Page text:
I do not scorn those who disagree with me. How coud I, a human which has not yet been able to use more than even 10 % of my brain potential. Kant discovered that human is not born as an empty container to collect experience per say, each of us is born with a geist(mind and soul), and is designed individualy to follow a pre-determined path—-, I am not going to spell out the Quraan verse which confirms this or the limitations of human ability which is stated to be resricted. In times we shall know the total picture or the coming generations in the future shall know. For God is the all knowing.Most brilliant scientists of the world are presently trying to undo the mystery about God’s particle, not very far from us and once this is confirmed, we the skeptics shall explore further.

    Rex Minor Recommend

  • BlackJack

    @Rex Minor:
    I appreciate the open mindedness – but your point about unrealized brain potential leading to inability to fully appreciate divine mysteries brings up yet another question; if we do not understand something fully, then our interpretation is just that – a version that can change when we gain the capacity to know and understand more. If we look at Islam, its unique aspect is a lack of change in its view (of the world and of other religions) in the last 1400 years (see Kaalchakra’s post on rulership by Muslims over all lands as guaranteed by the Quran – clearly a medieval approach); contrast this with say Christianity, which has been evolving its paradigm to match development in the social and cultural outlook of the West. Hinduism does not seek to be an exclusive guidebook to one’s way of life – it only describes a set of approaches that can be adopted to realize the truth (no eternal harm done if this is not achieved within this lifetime, and no need to be a Hindu). So the point is, how do you assume that what you believe in is the immutable truth when you don’t yet have the capacity to fully understand it? (I know that one possible answer is that you are not meant to think, but to submit, and Allah will explain the full story when you move to the next world – but this contradicts your approach as well as the provision of intelligence and self-inquiry).Recommend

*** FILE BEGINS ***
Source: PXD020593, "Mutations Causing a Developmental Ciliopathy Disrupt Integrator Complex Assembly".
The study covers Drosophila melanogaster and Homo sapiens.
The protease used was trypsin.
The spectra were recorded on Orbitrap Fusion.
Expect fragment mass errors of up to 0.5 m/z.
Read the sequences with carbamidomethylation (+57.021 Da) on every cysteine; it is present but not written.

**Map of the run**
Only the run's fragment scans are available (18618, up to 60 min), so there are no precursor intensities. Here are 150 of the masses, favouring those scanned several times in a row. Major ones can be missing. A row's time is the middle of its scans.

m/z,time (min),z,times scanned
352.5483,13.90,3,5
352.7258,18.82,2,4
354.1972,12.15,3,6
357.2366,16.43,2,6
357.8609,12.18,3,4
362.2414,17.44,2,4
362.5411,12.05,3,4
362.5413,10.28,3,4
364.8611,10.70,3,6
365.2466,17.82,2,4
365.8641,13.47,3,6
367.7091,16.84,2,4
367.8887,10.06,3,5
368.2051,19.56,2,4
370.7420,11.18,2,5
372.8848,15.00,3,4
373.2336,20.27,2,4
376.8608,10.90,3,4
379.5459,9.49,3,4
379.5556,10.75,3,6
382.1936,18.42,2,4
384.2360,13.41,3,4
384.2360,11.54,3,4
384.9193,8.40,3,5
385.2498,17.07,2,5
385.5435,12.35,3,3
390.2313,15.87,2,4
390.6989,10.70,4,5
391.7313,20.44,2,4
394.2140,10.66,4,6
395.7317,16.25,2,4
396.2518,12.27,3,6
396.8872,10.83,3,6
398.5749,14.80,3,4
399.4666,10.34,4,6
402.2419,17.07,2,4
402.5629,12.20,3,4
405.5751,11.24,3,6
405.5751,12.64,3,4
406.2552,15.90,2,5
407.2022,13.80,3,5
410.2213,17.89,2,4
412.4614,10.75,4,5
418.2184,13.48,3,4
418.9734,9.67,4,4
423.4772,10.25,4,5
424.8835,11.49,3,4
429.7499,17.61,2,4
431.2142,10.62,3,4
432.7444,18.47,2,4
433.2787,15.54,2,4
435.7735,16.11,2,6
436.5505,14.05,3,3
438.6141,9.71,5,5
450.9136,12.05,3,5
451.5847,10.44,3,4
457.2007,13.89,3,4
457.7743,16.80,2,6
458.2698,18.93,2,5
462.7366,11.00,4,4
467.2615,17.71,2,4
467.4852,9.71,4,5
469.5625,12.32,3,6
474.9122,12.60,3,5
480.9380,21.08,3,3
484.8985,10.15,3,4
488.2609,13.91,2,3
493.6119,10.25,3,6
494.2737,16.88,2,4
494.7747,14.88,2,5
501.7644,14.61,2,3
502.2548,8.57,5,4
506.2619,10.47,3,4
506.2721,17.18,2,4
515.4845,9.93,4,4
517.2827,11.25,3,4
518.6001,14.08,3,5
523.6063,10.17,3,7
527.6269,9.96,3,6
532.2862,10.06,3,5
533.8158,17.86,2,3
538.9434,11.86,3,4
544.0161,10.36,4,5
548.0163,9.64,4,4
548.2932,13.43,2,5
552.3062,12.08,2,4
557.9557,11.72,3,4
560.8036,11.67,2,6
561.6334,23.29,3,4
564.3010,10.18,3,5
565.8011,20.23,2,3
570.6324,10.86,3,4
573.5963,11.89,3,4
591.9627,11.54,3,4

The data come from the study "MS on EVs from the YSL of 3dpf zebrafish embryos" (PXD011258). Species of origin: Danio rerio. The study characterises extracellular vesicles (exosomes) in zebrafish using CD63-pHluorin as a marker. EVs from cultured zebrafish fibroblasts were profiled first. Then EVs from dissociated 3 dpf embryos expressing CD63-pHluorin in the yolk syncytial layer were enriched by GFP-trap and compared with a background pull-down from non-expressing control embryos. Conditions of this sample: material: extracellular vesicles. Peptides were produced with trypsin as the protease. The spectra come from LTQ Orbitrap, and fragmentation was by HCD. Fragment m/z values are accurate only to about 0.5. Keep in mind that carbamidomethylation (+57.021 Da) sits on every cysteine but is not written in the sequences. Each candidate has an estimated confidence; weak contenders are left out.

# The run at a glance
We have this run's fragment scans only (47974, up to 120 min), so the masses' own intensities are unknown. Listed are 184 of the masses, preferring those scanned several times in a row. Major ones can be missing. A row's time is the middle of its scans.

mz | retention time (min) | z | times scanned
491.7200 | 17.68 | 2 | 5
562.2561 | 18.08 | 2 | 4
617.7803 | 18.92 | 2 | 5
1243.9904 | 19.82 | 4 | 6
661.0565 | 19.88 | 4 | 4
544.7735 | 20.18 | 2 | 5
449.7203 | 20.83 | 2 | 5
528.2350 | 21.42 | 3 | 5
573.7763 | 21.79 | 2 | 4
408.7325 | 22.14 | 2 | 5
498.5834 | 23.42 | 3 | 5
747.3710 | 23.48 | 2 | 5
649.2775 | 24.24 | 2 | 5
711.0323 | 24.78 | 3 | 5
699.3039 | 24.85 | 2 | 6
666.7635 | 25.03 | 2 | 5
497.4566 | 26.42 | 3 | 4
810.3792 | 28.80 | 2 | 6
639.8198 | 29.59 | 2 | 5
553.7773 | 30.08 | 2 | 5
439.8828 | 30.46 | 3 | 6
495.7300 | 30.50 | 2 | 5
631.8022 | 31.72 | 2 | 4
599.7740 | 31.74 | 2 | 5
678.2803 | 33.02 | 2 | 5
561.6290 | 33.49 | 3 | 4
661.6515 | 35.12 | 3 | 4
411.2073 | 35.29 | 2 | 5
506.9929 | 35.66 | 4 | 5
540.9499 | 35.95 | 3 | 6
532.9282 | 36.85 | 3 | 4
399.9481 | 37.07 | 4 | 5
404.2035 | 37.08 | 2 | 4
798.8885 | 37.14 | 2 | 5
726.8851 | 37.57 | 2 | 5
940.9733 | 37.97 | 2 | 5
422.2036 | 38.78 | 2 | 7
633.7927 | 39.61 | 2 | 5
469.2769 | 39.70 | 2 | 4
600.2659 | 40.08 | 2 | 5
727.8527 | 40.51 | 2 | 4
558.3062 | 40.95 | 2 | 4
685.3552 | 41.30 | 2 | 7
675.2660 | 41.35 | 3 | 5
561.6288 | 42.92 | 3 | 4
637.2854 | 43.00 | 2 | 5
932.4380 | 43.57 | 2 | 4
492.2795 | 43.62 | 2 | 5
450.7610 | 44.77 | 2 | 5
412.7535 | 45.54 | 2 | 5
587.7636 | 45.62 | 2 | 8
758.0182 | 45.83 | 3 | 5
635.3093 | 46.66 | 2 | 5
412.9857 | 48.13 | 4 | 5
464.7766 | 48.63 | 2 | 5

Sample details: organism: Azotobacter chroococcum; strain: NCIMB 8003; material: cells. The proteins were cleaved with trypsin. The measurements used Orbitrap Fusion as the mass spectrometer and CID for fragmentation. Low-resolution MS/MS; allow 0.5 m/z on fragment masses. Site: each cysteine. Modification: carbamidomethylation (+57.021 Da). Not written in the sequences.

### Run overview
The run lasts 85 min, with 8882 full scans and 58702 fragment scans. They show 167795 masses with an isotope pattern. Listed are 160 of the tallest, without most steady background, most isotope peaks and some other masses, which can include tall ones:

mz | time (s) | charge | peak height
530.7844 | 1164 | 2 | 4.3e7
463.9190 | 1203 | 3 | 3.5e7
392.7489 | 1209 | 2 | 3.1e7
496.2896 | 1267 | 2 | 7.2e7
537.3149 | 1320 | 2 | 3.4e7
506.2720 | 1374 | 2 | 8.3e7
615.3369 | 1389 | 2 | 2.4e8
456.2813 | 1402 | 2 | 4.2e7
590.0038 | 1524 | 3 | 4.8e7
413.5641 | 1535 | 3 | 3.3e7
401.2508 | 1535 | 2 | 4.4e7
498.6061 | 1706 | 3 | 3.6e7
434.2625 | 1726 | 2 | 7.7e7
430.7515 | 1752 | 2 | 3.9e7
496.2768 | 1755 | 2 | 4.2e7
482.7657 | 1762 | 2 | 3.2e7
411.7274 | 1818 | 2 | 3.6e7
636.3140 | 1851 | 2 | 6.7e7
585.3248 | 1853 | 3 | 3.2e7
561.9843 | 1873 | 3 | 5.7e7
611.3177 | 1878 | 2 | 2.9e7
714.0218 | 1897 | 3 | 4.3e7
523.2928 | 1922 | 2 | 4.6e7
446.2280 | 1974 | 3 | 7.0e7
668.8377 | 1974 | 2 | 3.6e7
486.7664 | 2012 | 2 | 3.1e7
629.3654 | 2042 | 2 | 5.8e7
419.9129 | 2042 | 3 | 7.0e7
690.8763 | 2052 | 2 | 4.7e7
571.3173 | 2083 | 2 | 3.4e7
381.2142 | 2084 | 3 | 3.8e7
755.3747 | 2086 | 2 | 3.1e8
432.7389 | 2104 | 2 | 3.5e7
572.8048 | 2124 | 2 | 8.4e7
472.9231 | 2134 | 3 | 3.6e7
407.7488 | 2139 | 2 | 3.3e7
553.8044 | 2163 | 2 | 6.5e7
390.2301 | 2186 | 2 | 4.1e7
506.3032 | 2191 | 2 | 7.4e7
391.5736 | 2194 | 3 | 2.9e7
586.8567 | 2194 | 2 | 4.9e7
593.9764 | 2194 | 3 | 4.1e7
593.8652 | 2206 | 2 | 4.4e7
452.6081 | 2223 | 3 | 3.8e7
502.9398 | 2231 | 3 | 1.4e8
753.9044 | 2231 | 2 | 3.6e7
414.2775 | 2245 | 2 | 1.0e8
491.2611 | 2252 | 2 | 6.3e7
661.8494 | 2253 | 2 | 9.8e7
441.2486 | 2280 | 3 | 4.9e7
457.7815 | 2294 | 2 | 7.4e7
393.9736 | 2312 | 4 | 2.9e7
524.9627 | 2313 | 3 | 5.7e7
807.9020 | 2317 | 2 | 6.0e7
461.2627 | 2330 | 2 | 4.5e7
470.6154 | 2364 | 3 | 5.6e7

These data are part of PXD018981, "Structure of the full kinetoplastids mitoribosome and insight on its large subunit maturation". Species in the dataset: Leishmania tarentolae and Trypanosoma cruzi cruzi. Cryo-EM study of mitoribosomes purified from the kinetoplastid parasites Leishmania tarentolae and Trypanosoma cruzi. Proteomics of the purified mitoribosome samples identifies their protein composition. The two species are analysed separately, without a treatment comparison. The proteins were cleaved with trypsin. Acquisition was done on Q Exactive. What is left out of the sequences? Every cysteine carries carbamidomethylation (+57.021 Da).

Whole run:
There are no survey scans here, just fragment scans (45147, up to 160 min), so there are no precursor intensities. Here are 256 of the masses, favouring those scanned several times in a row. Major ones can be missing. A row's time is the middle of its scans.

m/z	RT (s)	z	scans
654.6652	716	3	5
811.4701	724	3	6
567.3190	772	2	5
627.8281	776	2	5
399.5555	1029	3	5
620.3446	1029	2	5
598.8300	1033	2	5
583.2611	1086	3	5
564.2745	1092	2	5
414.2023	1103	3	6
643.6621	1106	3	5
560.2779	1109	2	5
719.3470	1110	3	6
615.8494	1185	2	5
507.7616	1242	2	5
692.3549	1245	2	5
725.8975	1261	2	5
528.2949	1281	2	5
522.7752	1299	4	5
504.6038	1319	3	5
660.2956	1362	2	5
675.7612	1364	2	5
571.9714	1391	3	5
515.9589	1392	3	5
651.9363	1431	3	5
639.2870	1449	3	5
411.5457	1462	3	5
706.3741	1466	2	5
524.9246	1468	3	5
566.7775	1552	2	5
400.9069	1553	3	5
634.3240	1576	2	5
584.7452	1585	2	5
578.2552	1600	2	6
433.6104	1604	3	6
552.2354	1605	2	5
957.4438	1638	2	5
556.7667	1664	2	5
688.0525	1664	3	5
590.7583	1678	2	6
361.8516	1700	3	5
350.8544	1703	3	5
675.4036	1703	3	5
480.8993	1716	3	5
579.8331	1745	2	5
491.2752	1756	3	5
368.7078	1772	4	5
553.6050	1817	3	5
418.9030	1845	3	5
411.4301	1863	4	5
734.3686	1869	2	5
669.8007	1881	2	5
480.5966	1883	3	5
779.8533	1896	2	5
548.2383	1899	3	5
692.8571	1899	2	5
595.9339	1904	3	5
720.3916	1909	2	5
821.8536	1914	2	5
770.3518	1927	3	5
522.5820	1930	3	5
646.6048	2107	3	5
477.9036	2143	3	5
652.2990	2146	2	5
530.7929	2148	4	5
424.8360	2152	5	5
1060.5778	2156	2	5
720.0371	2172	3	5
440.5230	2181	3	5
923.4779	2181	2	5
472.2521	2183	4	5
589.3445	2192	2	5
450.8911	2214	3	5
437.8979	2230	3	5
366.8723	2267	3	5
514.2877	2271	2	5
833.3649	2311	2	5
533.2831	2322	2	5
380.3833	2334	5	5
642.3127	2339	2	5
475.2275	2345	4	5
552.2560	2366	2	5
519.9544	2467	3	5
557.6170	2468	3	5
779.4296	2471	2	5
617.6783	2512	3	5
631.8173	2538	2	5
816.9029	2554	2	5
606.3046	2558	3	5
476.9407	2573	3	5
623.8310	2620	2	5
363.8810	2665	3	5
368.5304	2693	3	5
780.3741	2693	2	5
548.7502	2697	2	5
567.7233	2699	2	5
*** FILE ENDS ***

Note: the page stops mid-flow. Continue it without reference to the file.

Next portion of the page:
• http://tradersutra.com hariharmani

    @BlackJack: &Rex Minor.You both are good curious people,one anchored on immutable,unchanging,
    God and scripture(Qurran and ALL Knowing,all Powerful Allah to whom a Believer must fully submit),and you, Black jack free wheeling open ended almost Agnostic in thinking,yet some how a rational,logical reasoned person.As I have often said in my blog before,there never will be common ground between you,unlike Kaalchara,Rex is very well mannered but not less of a Believer,that is where you part company.As I have said several times Islam and Hinduism are opposite in everything,and contradicting,only if you go into the realm of Advitya philosophy,there can be something common,like God being NirGUN and Niraakar,but even that comes with several detailed caveats.You should have mutual respect and agree to disagree,that’s what I have done with both Rex and Kaalckara,their Islamic theology and one track approach has no impact on me,and mine on them neither. I some time try to tell Rex,there is nothing mystery about either Qurran or old Testiment,how much more knowledge you need to understand ‘Eye for an Eye”,stone sinner of adultary to death with medium size stone good for holding in palm of your hand,stand at reasonable distance, aim good at head and throw?same with command to Oh! Believer kill all Jews,and Chiristians(did not mention Hindus small mercy);and do not be friends with them,and many other injunction,please give me a break Rex,pl,don’t take me for an idiot.I have no problem with that,all we have to do is understand,Islam,I know ,it, does not mean well & good for my health and well being,all I have to make sure I have my health insurance valid and premium paid for.If possible avoid Saudi Arabia,Iran and Pakistan.You can debate all you want,how,hard,or mild,with open palm or with stick on the back or front,I do not plan to beat my wife in future neither I fear she is going to run away(in fact she will be doing a big favor,but she got a sucker for husband who will take care of her),nor I have money burning hole in my pocket to wrap her up in thick head to toe thick uncomfortable garment with slits to see .You guys have your ways,I do not plan to reform you ,It will be big help if you will just leave our 2 legs 2 hands in harmony and not separate head from our torso/can you do that?,that is what lot of Pakistani daily fear,not how best to read scipture.I’m sure this rather very strong dose,but sometime it has to be said in all honesty .No malice,still friends?Recommend